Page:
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Curiosity Didn’t Kill the Cat. It Was Ignorance. (Curiosity Was Framed.)

The world’s greatest inventions, discoveries, innovations, products, services and companies all have one thing in common. They all blossomed from the seed of curiosity. When curiosity is nurtured and pursued, anything can come from it. But it can’t be passive or accidental. It must be as natural and active as our beating heart in order to see its fruits. At HCB, we’ve made it one of our core values because we believe curiosity is how we got here. It’s why our clients have stuck with us for so long. And it’s what keeps us growing in new and vibrant directions. Let me be clear that the act of questioning, prodding, wondering and seeking can be a messy one. Curiosity is the spark that can set an idea on fire or it can be a wet towel that sends you in a new direction. It’ll have you experimenting, trying new things, with hits and misses along the way.

Curiosity is rooted in the discipline of listening. A by-product, you might say. What is the point of curiosity, of seeking new ideas, if you’re not listening to the marketplace and to each other? That’s how we’ve built one of the best medical device marketing practices in the country. It’s the reason we know how to speak to patients in a real, meaningful way with hope and empowerment. By not resting on the laurels of our past curiosity, we’ve continued to foster our passion and grow into the pharmaceutical and biotech industry. And now we’re expanding our digital and data science business with a sense of wonderment and “what if.”

There is a great business case for better understanding curiosity. In a recent issue of Harvard Business Review, Francesca Gino highlights new research that points to the impact of curiosity on business. By cultivating it, she says, companies can unlock a number of benefits:
Fewer Decision-Making Errors: When our curiosity is triggered, we are less likely to fall prey to confirmation bias (looking for information that supports our beliefs rather than for evidence suggesting we are wrong) and a tendency to stereotype people (making broad judgments, such as that women or minorities don’t make good leaders).

More Innovation: An INSEAD field study showed that a one-unit increase in curiosity was associated with 34% greater creativity.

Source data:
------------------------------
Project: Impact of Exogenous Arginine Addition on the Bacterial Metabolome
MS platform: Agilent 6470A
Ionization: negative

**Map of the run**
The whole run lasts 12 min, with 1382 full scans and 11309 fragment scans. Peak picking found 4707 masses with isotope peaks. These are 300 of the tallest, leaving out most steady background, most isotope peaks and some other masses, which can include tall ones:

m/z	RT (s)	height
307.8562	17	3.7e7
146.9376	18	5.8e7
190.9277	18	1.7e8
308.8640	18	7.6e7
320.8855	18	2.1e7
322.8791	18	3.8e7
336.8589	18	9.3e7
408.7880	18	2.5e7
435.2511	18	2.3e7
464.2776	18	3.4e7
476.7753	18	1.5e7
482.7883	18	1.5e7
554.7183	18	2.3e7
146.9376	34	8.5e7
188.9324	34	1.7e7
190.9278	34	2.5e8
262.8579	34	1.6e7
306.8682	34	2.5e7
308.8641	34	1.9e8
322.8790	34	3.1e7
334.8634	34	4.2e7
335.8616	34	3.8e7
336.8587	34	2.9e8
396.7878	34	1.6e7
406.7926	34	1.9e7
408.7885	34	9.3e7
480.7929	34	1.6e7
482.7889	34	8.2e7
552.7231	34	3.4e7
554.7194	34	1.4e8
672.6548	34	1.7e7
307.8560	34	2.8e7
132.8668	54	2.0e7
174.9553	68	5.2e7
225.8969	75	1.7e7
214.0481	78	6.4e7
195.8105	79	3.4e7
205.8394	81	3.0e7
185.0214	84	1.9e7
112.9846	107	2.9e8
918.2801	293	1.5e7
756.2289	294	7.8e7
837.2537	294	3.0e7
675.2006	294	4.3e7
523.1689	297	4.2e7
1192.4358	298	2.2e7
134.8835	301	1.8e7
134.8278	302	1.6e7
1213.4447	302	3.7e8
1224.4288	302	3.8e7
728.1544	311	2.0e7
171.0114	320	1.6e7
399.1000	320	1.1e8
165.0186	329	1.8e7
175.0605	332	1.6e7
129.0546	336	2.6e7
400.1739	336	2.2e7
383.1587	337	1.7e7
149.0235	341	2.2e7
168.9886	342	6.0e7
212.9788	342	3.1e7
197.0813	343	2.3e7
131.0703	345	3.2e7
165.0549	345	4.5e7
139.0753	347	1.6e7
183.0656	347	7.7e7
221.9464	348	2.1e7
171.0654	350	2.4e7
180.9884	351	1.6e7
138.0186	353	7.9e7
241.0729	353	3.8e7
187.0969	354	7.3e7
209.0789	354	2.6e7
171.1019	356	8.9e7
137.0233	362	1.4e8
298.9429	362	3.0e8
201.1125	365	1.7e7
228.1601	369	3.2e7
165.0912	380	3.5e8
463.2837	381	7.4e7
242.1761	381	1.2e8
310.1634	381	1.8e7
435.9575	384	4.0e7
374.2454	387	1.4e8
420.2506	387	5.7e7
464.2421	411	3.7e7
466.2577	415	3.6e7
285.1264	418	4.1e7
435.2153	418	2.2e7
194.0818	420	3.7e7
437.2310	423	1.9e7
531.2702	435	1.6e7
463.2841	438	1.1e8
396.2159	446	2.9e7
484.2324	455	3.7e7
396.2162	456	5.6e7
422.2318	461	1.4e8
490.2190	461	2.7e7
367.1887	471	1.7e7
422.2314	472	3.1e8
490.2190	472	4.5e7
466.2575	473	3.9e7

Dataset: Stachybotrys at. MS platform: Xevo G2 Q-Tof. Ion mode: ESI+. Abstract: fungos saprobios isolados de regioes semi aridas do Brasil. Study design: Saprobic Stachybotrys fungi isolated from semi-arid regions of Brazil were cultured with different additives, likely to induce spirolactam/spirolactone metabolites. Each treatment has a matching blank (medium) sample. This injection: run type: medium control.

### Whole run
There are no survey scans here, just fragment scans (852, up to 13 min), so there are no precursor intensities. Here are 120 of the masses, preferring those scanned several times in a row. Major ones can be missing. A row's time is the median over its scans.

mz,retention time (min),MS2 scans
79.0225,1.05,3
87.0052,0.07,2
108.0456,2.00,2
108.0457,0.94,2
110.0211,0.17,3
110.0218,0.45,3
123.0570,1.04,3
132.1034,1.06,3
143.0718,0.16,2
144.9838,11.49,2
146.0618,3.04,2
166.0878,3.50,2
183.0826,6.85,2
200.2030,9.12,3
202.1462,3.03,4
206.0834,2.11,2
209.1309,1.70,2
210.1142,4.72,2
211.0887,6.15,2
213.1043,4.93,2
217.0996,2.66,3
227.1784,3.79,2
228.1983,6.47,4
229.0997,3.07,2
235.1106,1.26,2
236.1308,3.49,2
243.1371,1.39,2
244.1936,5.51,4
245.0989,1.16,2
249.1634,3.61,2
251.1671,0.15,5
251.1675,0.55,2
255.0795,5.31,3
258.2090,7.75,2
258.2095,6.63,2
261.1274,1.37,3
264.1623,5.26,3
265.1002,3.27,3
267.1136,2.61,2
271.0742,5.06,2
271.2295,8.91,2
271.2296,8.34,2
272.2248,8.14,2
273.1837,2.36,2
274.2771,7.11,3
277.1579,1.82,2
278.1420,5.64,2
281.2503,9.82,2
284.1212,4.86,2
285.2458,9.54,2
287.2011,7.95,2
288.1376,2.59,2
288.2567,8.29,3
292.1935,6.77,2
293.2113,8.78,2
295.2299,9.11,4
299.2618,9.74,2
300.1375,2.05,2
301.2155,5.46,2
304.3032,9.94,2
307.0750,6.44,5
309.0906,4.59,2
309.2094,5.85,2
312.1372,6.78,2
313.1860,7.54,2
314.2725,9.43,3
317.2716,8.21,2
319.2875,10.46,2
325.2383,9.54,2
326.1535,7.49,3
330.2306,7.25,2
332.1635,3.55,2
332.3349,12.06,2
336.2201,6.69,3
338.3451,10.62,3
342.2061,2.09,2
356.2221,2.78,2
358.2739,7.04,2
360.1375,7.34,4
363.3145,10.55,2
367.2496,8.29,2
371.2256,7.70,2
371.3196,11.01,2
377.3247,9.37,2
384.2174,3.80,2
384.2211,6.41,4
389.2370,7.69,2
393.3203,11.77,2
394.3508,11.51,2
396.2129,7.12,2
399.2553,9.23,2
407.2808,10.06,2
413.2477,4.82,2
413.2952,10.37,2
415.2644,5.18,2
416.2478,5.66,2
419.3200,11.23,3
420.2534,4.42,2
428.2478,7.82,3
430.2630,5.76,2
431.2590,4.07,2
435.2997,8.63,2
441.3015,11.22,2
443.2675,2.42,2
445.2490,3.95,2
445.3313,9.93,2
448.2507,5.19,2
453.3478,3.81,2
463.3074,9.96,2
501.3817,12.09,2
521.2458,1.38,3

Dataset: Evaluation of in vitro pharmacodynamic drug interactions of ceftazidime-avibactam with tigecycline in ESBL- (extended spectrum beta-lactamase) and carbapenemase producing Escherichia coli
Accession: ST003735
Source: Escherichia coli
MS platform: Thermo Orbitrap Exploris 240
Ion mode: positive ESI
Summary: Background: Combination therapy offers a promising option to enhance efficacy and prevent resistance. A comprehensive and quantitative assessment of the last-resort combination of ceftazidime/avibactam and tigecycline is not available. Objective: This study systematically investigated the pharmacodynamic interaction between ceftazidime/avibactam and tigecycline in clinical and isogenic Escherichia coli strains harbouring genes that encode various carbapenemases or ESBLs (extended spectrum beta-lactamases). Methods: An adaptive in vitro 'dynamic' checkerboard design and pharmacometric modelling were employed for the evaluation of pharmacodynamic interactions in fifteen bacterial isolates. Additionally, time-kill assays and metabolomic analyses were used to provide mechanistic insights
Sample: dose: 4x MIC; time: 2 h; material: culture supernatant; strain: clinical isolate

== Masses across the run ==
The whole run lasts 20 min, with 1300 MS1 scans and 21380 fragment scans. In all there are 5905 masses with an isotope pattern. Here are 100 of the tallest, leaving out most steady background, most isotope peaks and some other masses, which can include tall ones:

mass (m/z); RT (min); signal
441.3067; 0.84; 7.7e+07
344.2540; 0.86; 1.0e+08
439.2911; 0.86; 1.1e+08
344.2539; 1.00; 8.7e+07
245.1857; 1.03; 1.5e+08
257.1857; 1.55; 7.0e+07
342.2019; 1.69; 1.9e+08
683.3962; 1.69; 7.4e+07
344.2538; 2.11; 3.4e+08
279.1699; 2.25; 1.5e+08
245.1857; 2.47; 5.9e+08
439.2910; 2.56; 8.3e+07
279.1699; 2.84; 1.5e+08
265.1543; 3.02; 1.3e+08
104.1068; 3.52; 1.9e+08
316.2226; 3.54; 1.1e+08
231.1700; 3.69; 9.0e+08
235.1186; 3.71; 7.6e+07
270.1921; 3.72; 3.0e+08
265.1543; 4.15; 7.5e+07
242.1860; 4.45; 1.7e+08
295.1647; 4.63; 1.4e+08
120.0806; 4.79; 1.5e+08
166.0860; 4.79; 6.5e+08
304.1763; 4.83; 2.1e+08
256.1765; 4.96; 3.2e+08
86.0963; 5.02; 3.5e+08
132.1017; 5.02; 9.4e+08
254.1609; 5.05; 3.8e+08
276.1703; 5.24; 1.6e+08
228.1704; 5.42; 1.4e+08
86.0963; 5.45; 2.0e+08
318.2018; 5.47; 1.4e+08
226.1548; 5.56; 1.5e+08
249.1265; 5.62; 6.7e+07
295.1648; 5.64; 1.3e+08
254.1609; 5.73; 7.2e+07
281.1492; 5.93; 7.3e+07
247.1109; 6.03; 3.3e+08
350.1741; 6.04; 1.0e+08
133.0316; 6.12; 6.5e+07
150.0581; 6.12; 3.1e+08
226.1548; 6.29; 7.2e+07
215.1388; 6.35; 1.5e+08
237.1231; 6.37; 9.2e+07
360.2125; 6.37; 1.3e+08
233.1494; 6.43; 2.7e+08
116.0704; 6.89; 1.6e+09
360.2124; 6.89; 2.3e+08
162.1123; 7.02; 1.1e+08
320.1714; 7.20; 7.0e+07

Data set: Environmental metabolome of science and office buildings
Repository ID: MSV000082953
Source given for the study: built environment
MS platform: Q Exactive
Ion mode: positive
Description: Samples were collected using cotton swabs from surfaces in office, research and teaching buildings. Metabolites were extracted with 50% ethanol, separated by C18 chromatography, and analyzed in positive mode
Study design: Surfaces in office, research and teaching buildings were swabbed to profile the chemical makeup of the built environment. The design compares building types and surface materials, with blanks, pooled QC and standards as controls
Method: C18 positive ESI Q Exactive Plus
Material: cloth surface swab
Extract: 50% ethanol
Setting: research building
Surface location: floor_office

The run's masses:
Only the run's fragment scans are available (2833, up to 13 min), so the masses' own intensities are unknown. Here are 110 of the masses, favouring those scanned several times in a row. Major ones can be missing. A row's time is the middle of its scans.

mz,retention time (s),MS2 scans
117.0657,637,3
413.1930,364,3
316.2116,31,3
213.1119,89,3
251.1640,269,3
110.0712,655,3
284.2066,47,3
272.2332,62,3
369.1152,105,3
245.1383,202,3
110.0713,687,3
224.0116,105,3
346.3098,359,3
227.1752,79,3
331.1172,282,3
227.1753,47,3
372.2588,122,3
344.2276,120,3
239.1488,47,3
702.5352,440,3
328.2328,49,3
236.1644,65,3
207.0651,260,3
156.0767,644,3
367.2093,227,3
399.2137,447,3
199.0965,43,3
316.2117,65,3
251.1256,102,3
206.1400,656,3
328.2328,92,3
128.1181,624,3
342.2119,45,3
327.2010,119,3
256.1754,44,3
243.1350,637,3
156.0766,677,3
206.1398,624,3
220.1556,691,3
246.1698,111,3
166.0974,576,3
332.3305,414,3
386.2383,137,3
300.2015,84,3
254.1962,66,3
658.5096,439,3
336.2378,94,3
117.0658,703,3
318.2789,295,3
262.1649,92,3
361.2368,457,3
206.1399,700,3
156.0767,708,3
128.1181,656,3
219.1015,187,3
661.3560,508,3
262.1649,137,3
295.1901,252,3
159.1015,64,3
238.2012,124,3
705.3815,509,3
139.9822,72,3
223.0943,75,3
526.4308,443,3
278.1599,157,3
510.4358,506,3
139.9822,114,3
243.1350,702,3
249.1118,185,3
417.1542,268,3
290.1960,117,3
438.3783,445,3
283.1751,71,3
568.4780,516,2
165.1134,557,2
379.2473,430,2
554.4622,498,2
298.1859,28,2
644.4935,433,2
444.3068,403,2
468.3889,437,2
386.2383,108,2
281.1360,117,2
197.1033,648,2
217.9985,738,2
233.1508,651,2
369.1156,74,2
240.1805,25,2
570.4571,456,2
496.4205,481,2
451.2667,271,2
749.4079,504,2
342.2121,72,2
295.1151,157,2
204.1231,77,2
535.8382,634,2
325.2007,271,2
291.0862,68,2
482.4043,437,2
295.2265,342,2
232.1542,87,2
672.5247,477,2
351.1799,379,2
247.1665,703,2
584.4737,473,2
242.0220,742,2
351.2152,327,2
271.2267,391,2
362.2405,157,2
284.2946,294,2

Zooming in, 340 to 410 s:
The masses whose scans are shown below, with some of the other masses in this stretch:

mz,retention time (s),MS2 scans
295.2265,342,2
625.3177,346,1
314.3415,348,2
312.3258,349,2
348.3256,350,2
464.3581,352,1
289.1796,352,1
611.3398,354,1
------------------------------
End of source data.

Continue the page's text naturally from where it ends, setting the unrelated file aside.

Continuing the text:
Reduced Group Conflict: Curiosity encourages members of a group to put themselves in one another’s shoes and take an interest in each other’s ideas rather than focusing only on their own perspective. Doing so causes them to work together more effectively and smoothly.

More Open Communication and Better Team Performance: In a leadership program at Harvard Kennedy School, participants were divided into groups of five or six. Some groups participated in a task that heightened their curiosity, and then all the groups were engaged in a simulation that tracked performance. The groups whose curiosity had been heightened performed better than the control groups because they shared information more openly and listened more carefully.

Finally, in a survey of more than 3,000 employees, 92% credited curious people with bringing new ideas into teams and organizations and viewed curiosity as a catalyst for job satisfaction, motivation, innovation and high performance.

So let me ask you a question. What is your Curiosity Quotient? Do you openly seek the unknown and go bravely into new worlds? I encourage anyone reading this to turn up their CQ a couple of notches. Be willing to ask what you think might be stupid questions. As the proverb says, it’s better to ask a question than to remain ignorant. A good formula for making curiosity an important ingredient in your life and in your business is to remember the acrostic: ALL EARS.

Ask. Listen. Learn. Experiment. Analyze. Repeat. Succeed.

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